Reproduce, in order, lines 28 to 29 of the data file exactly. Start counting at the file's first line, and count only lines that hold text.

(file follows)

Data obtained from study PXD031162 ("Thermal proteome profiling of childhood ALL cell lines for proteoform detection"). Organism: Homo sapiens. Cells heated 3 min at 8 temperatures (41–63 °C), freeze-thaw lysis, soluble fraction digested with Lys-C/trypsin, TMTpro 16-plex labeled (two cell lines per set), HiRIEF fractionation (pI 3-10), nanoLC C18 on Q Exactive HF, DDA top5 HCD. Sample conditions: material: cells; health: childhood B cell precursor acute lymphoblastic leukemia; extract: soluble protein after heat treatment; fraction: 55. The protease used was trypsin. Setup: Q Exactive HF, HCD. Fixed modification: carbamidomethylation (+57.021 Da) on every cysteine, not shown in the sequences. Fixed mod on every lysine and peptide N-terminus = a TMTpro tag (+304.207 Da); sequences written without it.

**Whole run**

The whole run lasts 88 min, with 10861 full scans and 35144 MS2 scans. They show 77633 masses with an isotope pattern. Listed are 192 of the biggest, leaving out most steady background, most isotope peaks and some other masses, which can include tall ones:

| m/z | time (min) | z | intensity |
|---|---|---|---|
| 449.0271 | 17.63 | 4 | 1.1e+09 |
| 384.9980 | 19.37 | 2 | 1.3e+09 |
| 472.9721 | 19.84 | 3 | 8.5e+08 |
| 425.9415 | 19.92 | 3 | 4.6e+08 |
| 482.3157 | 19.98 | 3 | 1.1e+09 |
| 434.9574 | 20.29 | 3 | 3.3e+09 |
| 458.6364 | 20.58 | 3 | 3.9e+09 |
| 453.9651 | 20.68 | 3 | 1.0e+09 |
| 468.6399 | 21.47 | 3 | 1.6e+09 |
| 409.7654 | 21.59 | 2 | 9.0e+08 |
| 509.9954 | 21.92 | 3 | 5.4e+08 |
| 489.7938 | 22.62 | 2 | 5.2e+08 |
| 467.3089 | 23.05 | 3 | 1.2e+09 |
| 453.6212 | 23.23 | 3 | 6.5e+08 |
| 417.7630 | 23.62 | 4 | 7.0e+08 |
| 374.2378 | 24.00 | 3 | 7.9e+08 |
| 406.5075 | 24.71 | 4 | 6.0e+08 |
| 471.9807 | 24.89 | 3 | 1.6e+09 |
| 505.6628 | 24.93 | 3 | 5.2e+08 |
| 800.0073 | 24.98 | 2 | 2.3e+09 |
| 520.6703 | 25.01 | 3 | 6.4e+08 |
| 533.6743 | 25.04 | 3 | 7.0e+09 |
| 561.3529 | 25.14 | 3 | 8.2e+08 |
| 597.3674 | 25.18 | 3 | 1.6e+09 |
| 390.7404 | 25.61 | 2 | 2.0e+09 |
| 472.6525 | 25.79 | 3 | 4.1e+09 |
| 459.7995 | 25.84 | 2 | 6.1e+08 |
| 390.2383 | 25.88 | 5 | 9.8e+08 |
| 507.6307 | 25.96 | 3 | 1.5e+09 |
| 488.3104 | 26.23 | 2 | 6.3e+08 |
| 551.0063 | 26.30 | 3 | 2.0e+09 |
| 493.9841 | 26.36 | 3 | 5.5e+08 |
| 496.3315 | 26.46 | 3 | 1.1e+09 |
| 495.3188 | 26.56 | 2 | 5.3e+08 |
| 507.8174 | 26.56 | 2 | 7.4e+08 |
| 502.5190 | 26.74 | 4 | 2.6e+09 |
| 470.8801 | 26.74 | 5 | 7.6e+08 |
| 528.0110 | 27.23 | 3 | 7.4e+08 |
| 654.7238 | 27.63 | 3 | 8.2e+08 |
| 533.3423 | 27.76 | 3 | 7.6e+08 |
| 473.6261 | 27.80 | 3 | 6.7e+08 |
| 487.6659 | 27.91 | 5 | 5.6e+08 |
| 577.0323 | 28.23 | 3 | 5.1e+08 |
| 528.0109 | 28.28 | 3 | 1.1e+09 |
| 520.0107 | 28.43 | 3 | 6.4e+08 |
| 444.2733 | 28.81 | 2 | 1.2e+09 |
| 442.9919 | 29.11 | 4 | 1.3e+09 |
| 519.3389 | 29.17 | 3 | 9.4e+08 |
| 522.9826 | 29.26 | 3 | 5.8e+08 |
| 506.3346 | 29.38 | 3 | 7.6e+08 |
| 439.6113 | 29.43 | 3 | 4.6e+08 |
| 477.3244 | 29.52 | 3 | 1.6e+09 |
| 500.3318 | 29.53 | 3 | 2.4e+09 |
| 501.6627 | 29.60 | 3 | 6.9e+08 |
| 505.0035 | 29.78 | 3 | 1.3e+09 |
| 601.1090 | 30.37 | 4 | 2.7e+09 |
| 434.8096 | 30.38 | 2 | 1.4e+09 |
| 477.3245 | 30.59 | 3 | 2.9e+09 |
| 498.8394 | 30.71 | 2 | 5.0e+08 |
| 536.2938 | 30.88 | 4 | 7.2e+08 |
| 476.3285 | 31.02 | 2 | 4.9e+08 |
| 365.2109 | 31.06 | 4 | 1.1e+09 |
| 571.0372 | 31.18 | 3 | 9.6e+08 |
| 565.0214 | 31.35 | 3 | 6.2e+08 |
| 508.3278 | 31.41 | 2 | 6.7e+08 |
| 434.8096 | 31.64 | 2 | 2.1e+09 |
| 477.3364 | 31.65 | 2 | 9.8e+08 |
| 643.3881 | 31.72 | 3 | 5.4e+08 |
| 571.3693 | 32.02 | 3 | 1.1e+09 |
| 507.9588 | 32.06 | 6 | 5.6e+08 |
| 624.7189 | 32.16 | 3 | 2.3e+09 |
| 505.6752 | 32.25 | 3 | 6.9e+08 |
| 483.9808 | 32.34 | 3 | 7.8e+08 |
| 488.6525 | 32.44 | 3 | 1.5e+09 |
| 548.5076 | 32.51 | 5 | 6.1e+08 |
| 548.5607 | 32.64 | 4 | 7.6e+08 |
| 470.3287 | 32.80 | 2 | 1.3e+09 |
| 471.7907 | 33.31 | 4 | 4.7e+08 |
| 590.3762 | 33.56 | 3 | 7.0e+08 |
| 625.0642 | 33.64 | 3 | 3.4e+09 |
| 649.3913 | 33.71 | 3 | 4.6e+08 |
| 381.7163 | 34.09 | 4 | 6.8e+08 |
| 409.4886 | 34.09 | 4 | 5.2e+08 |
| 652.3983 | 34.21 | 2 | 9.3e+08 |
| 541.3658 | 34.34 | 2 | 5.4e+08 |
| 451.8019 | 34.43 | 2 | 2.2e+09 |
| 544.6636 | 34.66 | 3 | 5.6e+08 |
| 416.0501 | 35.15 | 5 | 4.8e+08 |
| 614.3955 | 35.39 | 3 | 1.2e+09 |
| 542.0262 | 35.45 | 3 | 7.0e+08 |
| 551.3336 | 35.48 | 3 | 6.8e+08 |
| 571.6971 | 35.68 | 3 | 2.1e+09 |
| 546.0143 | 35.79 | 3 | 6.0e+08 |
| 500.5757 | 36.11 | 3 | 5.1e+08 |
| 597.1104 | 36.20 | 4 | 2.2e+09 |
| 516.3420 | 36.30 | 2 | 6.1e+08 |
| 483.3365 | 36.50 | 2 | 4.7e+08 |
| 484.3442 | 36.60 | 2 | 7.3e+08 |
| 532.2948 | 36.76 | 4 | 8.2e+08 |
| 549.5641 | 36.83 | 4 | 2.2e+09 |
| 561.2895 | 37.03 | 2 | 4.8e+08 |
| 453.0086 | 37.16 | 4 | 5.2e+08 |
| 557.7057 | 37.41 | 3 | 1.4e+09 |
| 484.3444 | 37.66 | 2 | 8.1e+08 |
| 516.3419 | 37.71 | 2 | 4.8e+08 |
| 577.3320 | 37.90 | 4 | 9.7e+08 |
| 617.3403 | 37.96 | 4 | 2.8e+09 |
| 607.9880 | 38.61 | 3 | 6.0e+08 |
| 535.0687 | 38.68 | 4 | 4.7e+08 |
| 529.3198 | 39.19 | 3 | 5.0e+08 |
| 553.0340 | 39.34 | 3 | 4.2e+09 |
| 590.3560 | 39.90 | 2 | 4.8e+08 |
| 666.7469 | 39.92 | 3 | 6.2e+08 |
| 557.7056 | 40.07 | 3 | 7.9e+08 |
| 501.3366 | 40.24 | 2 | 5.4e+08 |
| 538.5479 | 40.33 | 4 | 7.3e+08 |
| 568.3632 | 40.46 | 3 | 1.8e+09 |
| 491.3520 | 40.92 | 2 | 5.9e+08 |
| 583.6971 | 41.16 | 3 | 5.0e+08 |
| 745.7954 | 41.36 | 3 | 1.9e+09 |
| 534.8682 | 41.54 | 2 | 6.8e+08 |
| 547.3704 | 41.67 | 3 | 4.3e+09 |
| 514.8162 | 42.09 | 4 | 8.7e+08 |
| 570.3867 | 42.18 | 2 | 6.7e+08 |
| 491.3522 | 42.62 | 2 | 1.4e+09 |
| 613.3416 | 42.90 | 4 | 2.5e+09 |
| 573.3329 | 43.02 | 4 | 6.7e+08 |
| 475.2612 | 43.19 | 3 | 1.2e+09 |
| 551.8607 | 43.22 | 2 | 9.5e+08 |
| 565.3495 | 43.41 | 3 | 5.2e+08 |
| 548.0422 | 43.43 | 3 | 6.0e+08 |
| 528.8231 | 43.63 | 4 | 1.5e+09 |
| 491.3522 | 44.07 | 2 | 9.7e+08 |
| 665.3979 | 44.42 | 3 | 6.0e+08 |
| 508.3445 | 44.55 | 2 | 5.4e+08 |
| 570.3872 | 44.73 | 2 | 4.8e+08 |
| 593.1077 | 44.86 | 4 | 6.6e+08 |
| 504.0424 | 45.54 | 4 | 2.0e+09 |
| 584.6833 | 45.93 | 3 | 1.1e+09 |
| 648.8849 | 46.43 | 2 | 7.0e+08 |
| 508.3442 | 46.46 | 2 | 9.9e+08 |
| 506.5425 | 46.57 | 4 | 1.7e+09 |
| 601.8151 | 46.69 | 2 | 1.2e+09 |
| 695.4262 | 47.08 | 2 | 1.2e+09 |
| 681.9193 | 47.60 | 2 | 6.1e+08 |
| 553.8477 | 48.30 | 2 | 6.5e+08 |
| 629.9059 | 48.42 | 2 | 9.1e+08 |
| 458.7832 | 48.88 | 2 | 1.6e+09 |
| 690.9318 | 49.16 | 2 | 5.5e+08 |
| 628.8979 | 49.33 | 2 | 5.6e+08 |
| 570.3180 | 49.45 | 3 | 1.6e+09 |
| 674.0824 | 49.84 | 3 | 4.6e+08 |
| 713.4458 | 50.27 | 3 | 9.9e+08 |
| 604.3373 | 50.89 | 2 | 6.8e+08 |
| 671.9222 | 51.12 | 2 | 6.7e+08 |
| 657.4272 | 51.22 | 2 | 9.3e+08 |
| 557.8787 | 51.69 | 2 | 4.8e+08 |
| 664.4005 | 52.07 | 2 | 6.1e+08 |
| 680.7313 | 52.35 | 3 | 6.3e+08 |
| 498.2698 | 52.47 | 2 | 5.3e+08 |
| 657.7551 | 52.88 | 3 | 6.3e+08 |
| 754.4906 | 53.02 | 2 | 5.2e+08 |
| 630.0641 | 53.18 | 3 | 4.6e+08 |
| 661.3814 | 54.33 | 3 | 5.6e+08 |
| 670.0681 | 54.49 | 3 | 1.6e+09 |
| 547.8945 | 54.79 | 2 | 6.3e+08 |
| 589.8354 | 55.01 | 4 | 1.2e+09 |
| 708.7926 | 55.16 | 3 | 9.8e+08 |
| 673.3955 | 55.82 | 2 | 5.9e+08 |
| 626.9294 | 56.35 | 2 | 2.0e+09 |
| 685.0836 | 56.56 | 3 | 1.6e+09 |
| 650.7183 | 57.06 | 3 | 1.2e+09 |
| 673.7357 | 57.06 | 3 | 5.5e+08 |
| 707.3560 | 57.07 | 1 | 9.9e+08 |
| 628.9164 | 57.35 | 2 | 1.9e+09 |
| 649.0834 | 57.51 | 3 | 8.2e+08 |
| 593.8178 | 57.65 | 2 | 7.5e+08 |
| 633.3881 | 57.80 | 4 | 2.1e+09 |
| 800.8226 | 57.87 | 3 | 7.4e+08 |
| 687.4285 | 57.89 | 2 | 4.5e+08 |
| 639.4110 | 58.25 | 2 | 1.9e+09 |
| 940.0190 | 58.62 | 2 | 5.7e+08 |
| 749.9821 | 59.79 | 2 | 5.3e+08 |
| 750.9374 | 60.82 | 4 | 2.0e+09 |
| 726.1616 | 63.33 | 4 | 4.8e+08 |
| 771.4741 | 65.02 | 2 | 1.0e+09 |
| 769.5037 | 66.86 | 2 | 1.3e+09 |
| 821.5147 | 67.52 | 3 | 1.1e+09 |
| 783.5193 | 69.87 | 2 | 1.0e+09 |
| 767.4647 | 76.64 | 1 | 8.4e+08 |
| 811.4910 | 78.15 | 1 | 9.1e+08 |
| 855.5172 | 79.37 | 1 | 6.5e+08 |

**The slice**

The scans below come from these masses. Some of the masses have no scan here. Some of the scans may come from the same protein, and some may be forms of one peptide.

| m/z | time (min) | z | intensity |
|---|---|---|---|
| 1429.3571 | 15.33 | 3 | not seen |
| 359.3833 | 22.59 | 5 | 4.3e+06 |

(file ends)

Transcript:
| 561.3529 | 25.14 | 3 | 8.2e+08 |
| 597.3674 | 25.18 | 3 | 1.6e+09 |